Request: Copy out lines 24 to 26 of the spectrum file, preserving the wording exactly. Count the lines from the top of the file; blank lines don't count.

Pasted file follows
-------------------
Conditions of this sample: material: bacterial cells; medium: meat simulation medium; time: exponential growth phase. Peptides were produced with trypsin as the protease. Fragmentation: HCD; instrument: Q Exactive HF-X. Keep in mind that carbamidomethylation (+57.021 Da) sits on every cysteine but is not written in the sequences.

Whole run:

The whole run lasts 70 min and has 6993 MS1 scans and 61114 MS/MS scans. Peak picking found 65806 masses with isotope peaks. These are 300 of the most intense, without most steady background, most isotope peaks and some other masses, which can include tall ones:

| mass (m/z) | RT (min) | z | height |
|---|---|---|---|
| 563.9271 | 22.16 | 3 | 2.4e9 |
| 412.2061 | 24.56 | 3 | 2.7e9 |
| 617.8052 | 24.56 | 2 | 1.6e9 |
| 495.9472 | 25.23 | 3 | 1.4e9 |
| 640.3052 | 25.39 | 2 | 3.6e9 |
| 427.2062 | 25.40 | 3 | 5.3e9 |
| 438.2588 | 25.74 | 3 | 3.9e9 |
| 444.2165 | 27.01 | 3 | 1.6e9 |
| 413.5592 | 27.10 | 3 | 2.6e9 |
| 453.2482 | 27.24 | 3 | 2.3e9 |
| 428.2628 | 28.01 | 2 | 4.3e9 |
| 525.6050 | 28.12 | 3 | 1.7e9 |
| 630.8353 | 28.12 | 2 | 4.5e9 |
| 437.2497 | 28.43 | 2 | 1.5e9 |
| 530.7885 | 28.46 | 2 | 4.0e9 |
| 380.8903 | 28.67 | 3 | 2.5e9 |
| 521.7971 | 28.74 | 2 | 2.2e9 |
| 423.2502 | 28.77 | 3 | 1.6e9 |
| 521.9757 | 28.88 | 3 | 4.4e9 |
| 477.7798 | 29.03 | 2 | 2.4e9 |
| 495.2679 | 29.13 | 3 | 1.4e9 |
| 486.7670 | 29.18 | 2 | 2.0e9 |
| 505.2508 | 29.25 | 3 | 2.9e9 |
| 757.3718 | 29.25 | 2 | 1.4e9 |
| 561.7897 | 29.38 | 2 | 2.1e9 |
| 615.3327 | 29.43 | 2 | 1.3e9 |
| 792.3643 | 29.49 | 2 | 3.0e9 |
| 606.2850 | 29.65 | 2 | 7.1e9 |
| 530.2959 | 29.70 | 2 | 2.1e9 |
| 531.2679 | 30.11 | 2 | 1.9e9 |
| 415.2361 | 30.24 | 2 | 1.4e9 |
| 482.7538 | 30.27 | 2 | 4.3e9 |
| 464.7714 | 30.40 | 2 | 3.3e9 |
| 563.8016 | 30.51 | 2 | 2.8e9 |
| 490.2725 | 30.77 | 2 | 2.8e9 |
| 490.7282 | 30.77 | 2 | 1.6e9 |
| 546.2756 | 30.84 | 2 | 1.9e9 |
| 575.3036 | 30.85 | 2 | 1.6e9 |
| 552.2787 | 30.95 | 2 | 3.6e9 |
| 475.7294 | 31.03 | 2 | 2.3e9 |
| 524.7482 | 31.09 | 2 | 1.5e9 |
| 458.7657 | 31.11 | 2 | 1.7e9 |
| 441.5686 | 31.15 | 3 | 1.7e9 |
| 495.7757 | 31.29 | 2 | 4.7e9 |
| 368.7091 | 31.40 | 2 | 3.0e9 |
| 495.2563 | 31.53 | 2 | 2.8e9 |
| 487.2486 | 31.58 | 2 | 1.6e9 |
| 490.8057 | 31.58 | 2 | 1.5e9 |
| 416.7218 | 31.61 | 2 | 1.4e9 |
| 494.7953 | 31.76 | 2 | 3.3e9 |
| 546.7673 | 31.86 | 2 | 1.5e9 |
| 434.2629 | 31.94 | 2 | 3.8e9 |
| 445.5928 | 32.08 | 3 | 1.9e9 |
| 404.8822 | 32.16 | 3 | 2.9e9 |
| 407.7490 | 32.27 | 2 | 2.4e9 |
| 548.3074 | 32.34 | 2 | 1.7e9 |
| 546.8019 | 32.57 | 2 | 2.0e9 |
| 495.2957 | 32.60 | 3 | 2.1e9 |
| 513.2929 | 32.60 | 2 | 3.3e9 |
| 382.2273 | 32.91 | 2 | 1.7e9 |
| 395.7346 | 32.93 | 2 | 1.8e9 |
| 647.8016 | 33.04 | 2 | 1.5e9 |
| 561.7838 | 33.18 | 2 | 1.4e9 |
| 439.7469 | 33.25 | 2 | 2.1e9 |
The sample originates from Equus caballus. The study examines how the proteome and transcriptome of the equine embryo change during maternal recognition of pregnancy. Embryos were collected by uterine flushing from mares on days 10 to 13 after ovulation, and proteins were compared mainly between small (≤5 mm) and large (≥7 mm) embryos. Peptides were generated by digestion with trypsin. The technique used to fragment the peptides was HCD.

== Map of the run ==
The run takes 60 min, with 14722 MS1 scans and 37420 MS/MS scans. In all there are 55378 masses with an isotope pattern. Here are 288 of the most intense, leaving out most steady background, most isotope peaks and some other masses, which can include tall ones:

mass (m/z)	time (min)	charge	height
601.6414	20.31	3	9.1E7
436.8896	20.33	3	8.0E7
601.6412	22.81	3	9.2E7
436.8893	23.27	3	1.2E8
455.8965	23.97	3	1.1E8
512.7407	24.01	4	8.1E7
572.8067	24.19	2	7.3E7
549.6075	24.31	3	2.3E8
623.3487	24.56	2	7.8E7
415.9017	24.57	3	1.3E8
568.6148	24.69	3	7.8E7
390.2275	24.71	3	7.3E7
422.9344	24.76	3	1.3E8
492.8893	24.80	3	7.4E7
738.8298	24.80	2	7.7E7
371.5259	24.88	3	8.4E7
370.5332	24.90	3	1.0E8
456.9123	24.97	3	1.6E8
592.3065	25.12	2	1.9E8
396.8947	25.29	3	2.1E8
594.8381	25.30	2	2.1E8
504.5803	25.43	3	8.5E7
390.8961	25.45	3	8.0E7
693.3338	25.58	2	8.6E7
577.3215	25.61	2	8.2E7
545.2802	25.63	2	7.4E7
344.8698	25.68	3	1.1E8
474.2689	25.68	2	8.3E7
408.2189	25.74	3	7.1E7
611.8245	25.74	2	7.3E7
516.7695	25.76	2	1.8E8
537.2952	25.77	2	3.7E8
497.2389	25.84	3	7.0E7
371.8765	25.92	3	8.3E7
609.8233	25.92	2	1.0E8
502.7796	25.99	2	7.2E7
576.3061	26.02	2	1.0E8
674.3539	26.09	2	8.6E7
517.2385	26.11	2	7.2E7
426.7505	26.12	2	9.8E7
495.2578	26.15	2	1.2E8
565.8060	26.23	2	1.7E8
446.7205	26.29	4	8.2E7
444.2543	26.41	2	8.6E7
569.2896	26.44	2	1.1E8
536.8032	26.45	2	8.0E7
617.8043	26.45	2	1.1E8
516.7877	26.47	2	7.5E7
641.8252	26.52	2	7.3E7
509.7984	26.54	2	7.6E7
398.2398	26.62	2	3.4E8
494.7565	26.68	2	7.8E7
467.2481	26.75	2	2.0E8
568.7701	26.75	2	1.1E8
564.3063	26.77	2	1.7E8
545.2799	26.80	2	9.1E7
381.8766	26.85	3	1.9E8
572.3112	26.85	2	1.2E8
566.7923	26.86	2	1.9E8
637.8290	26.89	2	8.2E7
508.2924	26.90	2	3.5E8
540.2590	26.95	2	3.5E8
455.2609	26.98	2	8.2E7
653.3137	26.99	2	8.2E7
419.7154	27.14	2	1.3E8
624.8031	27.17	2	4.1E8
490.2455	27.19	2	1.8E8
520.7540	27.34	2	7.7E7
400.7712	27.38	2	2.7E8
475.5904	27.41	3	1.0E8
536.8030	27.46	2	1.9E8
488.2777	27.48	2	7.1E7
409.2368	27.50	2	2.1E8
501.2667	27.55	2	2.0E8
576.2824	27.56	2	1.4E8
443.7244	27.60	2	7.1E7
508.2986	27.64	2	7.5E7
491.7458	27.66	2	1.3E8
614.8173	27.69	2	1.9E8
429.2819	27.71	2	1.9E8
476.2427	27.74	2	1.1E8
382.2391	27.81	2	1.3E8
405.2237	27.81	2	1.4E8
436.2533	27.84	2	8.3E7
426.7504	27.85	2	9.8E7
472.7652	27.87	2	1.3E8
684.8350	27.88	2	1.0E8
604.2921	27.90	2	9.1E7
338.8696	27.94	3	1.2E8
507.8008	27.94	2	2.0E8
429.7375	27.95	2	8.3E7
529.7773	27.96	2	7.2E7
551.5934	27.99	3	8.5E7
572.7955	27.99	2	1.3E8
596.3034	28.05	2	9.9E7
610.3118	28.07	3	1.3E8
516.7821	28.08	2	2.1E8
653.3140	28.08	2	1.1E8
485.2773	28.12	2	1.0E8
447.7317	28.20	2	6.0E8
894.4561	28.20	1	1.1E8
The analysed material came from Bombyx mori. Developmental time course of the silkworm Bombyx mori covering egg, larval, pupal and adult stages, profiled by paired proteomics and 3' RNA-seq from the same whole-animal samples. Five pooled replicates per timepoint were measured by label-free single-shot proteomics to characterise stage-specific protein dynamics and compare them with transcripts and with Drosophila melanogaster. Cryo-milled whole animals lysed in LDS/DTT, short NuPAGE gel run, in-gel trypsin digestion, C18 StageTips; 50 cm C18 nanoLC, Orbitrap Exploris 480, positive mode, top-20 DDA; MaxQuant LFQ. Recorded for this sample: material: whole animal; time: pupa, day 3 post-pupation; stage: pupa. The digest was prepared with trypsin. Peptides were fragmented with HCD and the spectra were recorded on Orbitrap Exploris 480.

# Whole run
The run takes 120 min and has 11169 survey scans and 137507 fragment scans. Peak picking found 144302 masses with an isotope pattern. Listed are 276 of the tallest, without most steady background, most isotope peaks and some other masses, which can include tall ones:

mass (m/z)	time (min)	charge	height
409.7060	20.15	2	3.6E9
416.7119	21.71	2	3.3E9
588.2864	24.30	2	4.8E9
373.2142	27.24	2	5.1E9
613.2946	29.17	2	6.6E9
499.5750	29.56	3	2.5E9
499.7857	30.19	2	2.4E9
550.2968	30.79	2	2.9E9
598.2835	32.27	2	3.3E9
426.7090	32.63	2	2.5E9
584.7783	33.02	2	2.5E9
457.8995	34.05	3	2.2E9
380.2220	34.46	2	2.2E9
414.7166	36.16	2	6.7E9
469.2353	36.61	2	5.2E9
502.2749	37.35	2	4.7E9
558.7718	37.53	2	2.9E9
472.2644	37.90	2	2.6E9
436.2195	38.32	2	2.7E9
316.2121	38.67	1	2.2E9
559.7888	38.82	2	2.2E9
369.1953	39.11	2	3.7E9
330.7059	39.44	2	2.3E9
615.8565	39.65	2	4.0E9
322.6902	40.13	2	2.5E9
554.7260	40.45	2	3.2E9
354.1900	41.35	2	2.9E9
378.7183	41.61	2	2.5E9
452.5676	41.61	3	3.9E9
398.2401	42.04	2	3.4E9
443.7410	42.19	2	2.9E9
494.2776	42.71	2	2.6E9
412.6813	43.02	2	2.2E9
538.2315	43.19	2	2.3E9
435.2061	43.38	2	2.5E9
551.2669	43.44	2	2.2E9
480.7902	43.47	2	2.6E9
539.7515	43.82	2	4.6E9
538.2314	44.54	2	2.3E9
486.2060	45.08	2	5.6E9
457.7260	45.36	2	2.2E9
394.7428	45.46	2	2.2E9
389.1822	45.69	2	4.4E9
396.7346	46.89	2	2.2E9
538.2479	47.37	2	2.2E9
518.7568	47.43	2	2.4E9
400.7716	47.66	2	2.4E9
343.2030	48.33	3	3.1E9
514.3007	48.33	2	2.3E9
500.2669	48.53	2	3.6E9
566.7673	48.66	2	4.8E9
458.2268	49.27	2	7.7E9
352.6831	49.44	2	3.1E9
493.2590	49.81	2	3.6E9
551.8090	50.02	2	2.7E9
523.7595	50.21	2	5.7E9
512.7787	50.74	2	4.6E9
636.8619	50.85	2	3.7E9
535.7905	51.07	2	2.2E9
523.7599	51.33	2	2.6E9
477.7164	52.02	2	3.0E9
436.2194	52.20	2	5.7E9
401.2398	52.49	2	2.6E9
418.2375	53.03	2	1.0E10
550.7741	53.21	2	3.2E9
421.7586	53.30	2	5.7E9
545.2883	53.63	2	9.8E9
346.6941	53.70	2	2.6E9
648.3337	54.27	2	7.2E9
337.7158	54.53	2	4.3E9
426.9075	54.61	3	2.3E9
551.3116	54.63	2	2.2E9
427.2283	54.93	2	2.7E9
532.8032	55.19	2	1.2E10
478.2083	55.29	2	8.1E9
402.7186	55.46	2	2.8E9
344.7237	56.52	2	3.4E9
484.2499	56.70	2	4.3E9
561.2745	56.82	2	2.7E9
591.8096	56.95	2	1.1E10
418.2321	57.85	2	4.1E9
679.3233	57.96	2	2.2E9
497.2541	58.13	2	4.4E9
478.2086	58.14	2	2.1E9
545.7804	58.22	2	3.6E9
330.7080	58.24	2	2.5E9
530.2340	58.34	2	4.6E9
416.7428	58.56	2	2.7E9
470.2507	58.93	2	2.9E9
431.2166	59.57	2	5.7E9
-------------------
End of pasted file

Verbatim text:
| 521.9757 | 28.88 | 3 | 4.4e9 |
| 477.7798 | 29.03 | 2 | 2.4e9 |
| 495.2679 | 29.13 | 3 | 1.4e9 |